The National Museum of Ethnology (Minpaku) is a research center for ethnology and cultural anthropology.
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BULLETIN OF THE NATIONAL MUSEUM OF ETHNOLOGY Vol. 34 No. 4 2010

Nobayashi, Atsushi
Museum materials as cultural resources: the signifi cance of the Taiwan aboriginal people’s artifacts collected during the Japanese colonial period
623
Naito, Naoki
The dynamics of inter-ethnic relationships among pastoral peoples in East Africa under political democratization: A case study of the emergence of the new ethnicity of the Ariaal in Northern Kenya after national elections and decentralization
681
Yang, Changbao
Farmhouse Income and Financial Burden of Education in the after Higher Education Industrialization of China
723
Aoki, Bunkyo
Edited by Nagano, Yasuhiko and Komoto, Yasuko
Bunkyo Aoki’s Travelogue in Tibet
765




Museum materials as cultural resources:
the signifi cance of the Taiwan aboriginal people's artifacts collected during the Japanese colonial period
Atsushi Nobayashi
The purpose of this paper is to discuss the significance in Taiwan society of artifacts collected during the Japanese colonial period in Taiwan. The material culture of Taiwan aboriginals was not necessarily constructed among them alone. Even during the modern era, Japanese people introduced the concept of arts and crafts to Taiwan aboriginals‘ manufactures in the Japanese colonial period. After WWII, the tools and clothes of aboriginal peoples were recognized as ‘primitive art’ by others, and then aboriginals themselves insisted on their creations as aboriginal arts. The material culture of aboriginal peoples is currently one component of Taiwanese identity. Some aboriginal artists try to create their art together with Han Taiwanese people. In this sense, the aboriginal materials in the museum have worked as cultural resources to bring about a new relationship between the different ethnic peoples in Taiwan. I discuss this through a case study of an exhibition in Taiwan.
Key Words:Taiwan aboriginal peoples, museum materials, material culture, cultural resources, classification of ethnic groups


The dynamics of inter-ethnic relationships among pastoral peoples in East Africa under political democratization: A case study of the emergence of the new ethnicity of the Ariaal in Northern Kenya after national elections and decentralization
Naoki Naito
This paper will investigate the dynamic process of how the ethnic identities of pastoral society were homogenized and fixed by the nation state, and how they revived their diversity and flexibility as ethnic identities. The Kenyan national election, which was held on Dec. 27, 2007, caused a major disruption in that country. The ethnic claim over political resources during the election also caused confrontation among pastoralists in Laisamis constituency that had preserved a symbiotic relationship for a long time. To ensure that the introduction of a multi-party system in African countries will be a sufficient condition for a democratic political system, eliminating ethnic antagonism is a key factor. Nevertheless, since the introduction of a multi-party system in Kenya in 1992, many ethnic groups have been newly created, or re-created, and inter-ethnic conflicts and disputes in relation to political issues have taken place frequently. That is, it is necessary to seek opportunities for dialog among groups with different interests that were constructed in the process of the election campaign under the multi-party system. The marginalized pastoral society in Kenya has asserted various styles of ethnical identity according to the political, economic, social, and cultural conditions at any given time. In conclusion, this paper will examine the possibilities of ambiguity of ethnic identity in East African pastoral societies as a new surviving strategy for pastoralists in the modern situation.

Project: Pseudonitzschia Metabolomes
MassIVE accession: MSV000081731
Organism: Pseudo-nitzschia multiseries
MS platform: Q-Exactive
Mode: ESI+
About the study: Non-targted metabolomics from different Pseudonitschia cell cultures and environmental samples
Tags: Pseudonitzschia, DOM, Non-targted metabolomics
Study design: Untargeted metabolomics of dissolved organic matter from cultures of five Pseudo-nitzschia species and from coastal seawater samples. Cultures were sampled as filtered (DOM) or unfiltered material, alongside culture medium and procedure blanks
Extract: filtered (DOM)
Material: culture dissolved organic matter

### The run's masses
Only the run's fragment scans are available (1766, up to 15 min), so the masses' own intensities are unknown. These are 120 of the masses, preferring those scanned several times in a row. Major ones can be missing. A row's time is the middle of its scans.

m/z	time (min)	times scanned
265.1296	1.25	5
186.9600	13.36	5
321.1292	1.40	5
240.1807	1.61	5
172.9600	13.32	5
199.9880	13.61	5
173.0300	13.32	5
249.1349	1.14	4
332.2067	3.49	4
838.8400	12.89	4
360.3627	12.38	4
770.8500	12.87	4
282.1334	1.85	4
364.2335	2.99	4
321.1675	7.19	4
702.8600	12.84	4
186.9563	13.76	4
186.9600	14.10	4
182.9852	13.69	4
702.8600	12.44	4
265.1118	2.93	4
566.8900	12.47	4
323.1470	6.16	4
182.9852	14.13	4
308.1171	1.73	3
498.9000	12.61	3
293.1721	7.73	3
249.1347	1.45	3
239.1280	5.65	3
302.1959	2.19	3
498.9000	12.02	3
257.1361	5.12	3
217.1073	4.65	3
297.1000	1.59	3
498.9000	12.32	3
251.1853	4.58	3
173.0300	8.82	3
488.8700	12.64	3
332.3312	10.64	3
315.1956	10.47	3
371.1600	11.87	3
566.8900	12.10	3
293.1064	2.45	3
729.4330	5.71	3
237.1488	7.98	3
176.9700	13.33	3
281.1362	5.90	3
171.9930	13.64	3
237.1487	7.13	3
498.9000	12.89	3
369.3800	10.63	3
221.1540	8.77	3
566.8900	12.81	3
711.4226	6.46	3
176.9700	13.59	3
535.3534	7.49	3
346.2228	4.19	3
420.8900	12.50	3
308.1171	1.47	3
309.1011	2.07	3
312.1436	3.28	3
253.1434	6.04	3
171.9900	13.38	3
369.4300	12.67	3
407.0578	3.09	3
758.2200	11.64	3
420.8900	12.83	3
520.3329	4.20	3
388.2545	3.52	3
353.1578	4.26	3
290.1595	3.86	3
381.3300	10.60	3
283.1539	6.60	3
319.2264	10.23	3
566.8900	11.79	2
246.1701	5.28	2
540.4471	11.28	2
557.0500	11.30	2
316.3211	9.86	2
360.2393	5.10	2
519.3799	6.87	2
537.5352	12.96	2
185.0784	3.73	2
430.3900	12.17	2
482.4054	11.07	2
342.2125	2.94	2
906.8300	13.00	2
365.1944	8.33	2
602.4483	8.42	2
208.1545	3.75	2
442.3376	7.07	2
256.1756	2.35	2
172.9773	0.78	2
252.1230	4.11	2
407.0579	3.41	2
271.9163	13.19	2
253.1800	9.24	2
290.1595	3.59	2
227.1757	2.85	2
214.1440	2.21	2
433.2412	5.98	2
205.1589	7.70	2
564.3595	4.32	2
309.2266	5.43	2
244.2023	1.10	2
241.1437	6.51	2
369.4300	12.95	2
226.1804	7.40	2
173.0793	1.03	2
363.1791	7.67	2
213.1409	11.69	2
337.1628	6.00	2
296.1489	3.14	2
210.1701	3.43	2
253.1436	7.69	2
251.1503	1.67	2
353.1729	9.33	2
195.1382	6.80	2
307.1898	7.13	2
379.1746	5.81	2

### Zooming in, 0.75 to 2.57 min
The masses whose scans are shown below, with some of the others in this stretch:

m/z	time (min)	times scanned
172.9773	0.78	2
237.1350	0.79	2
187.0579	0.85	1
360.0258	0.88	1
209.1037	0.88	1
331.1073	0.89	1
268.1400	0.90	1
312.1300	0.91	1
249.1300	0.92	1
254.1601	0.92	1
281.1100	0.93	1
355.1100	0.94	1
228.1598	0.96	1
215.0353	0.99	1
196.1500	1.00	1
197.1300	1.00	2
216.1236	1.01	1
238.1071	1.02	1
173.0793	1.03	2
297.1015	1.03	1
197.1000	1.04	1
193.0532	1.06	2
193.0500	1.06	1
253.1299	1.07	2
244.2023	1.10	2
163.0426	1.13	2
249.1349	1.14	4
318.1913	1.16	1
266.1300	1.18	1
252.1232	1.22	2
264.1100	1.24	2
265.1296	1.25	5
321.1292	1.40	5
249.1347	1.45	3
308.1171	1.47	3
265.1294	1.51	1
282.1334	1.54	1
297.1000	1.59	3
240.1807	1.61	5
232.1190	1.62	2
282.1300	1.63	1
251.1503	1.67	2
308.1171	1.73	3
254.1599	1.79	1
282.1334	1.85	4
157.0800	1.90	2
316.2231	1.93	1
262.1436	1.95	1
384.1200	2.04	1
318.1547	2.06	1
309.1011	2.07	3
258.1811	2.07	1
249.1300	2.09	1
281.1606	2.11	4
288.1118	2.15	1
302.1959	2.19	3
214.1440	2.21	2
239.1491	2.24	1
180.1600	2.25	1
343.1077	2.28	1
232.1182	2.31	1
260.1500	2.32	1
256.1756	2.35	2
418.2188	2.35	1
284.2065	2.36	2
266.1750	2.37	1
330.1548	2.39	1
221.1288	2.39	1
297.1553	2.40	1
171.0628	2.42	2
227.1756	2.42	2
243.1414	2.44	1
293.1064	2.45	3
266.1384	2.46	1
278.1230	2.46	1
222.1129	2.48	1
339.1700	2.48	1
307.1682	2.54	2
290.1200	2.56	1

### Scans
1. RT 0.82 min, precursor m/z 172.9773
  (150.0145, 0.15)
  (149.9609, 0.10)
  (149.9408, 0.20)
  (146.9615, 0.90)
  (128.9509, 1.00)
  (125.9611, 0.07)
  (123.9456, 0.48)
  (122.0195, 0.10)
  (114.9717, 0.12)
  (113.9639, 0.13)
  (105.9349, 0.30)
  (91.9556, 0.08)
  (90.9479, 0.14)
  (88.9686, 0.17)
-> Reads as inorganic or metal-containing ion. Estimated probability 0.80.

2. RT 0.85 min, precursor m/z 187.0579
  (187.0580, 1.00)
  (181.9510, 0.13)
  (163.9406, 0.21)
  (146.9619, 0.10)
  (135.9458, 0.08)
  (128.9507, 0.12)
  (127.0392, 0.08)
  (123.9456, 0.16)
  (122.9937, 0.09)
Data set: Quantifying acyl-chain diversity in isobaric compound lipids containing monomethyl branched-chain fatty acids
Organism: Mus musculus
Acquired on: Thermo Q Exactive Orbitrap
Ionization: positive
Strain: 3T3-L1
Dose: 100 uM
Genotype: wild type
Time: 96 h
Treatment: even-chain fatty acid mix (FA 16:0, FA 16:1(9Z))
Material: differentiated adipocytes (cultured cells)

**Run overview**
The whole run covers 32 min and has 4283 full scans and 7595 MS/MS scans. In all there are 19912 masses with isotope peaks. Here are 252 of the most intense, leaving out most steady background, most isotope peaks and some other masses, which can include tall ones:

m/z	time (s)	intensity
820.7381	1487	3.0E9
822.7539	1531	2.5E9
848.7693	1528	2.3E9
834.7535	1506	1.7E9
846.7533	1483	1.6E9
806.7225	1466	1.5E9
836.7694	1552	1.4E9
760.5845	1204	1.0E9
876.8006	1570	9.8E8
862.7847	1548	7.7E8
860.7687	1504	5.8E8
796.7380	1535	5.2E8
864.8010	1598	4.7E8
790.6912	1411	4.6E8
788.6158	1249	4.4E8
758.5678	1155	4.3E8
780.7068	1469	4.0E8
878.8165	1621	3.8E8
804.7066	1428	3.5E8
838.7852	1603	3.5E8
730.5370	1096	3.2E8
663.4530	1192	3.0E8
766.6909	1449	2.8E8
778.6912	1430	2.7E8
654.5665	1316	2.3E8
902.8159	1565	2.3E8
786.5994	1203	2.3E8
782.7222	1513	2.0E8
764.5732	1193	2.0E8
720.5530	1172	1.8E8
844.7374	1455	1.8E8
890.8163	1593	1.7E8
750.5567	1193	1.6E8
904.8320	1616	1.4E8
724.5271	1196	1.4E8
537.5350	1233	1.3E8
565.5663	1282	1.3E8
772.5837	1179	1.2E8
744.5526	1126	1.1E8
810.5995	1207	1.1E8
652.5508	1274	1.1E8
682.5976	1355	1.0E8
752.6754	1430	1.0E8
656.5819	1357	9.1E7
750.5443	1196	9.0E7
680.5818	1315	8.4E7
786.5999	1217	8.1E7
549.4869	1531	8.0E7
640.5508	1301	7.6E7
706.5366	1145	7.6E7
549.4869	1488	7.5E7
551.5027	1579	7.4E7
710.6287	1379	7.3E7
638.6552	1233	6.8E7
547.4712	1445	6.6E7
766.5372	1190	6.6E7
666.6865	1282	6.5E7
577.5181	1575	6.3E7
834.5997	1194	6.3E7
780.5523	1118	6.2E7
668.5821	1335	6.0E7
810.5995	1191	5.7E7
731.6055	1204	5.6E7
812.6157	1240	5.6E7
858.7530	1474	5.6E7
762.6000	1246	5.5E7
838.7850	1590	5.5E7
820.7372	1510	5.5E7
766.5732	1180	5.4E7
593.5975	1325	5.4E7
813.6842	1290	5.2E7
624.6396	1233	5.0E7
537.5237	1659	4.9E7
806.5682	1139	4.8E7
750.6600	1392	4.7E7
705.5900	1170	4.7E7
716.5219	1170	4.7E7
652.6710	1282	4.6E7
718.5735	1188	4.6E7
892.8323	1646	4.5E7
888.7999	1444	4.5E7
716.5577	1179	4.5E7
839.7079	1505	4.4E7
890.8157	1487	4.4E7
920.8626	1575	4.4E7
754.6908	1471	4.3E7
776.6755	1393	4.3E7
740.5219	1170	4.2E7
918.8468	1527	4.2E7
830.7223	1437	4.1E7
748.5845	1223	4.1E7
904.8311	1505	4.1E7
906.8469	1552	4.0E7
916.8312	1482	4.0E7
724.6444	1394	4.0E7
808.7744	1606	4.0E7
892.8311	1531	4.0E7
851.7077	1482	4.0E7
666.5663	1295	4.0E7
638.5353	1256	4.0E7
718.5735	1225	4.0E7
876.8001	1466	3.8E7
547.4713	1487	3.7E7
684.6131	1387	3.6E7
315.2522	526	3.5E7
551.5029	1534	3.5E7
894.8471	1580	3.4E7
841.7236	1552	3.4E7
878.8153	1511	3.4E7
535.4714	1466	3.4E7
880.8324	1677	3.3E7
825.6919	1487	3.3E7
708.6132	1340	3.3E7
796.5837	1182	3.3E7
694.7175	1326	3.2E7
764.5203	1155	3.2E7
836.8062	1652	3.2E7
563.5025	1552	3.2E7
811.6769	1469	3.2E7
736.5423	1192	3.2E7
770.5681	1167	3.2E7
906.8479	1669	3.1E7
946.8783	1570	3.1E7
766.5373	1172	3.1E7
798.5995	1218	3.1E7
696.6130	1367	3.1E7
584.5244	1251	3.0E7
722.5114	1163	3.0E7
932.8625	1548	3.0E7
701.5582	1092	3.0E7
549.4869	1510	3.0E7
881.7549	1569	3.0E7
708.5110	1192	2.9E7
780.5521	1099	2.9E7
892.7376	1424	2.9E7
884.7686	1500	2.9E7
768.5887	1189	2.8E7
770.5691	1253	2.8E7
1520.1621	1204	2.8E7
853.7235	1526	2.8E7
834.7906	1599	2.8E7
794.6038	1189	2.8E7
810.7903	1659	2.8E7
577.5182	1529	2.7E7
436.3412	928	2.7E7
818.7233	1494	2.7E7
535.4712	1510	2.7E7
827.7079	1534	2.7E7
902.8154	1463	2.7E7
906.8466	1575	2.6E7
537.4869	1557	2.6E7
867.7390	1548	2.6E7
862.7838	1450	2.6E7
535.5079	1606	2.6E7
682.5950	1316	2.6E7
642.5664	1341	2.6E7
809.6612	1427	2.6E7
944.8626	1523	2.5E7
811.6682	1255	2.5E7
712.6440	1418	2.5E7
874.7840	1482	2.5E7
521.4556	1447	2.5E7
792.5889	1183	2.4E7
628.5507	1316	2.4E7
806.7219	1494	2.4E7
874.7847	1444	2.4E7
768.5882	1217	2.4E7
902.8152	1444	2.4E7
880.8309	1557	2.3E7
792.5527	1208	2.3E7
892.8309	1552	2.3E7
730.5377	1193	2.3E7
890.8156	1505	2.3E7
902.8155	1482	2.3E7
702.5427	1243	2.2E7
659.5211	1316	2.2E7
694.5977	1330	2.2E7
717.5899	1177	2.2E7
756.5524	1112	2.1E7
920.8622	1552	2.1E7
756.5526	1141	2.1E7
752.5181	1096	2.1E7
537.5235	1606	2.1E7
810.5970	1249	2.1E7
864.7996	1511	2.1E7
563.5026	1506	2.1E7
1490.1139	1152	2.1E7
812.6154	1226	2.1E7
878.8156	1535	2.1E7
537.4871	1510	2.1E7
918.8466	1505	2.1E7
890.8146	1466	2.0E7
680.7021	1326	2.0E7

Key Words:East African Pastoral Society, Democratization, Decentralization, Ethnosystem, Inter-ethnic tie


Farmhouse Income and Financial Burden of Education in the after Higher Education Industrialization of China
Yang Changbao
After discussing the introduction of higher education and its background in China, this paper examines the current situation linking changes in higher education and soaring school expenses after the introduction of a policy promoting higher education, with costs to be borne by college students from farming families, including expenses for school, board, living, and job hunting. This paper attempts to clarify how a so-called discriminatory system has created such a structure as China now faces.
In China, the rural educational environment suffers great disadvantages. Farming family children going to college must leave for the city, further financially burdening their parents, who are poor farmers. Only a few such children can go to college. Enrollment quotas for individual provinces in college entrance examinations based on an exploitative family registry system put farmers’ children at an extreme disadvantage. The high employment seeking expenses needed by college graduates trying to fi nd jobs put further pressure on farmers, creating social unrest.
For parents hoping to improve their children’s futures through education, their huge investment may turn out to be an advantage or a disadvantage, depending on success or failure in the tough job market facing college graduates and the employment seeking expenses needed during college education. There is an urgent need to review the system.
Key Words:higher education industrialization, farmhouse income, college student, school expenses, a finding employment expense


Bunkyo Aoki’s Travelogue in Tibet
Bunkyo Aoki Edited by Yasuhiko Nagano and Yasuko Komoto
Key Words:Bunkyo Aoki, Tibet, Lhasa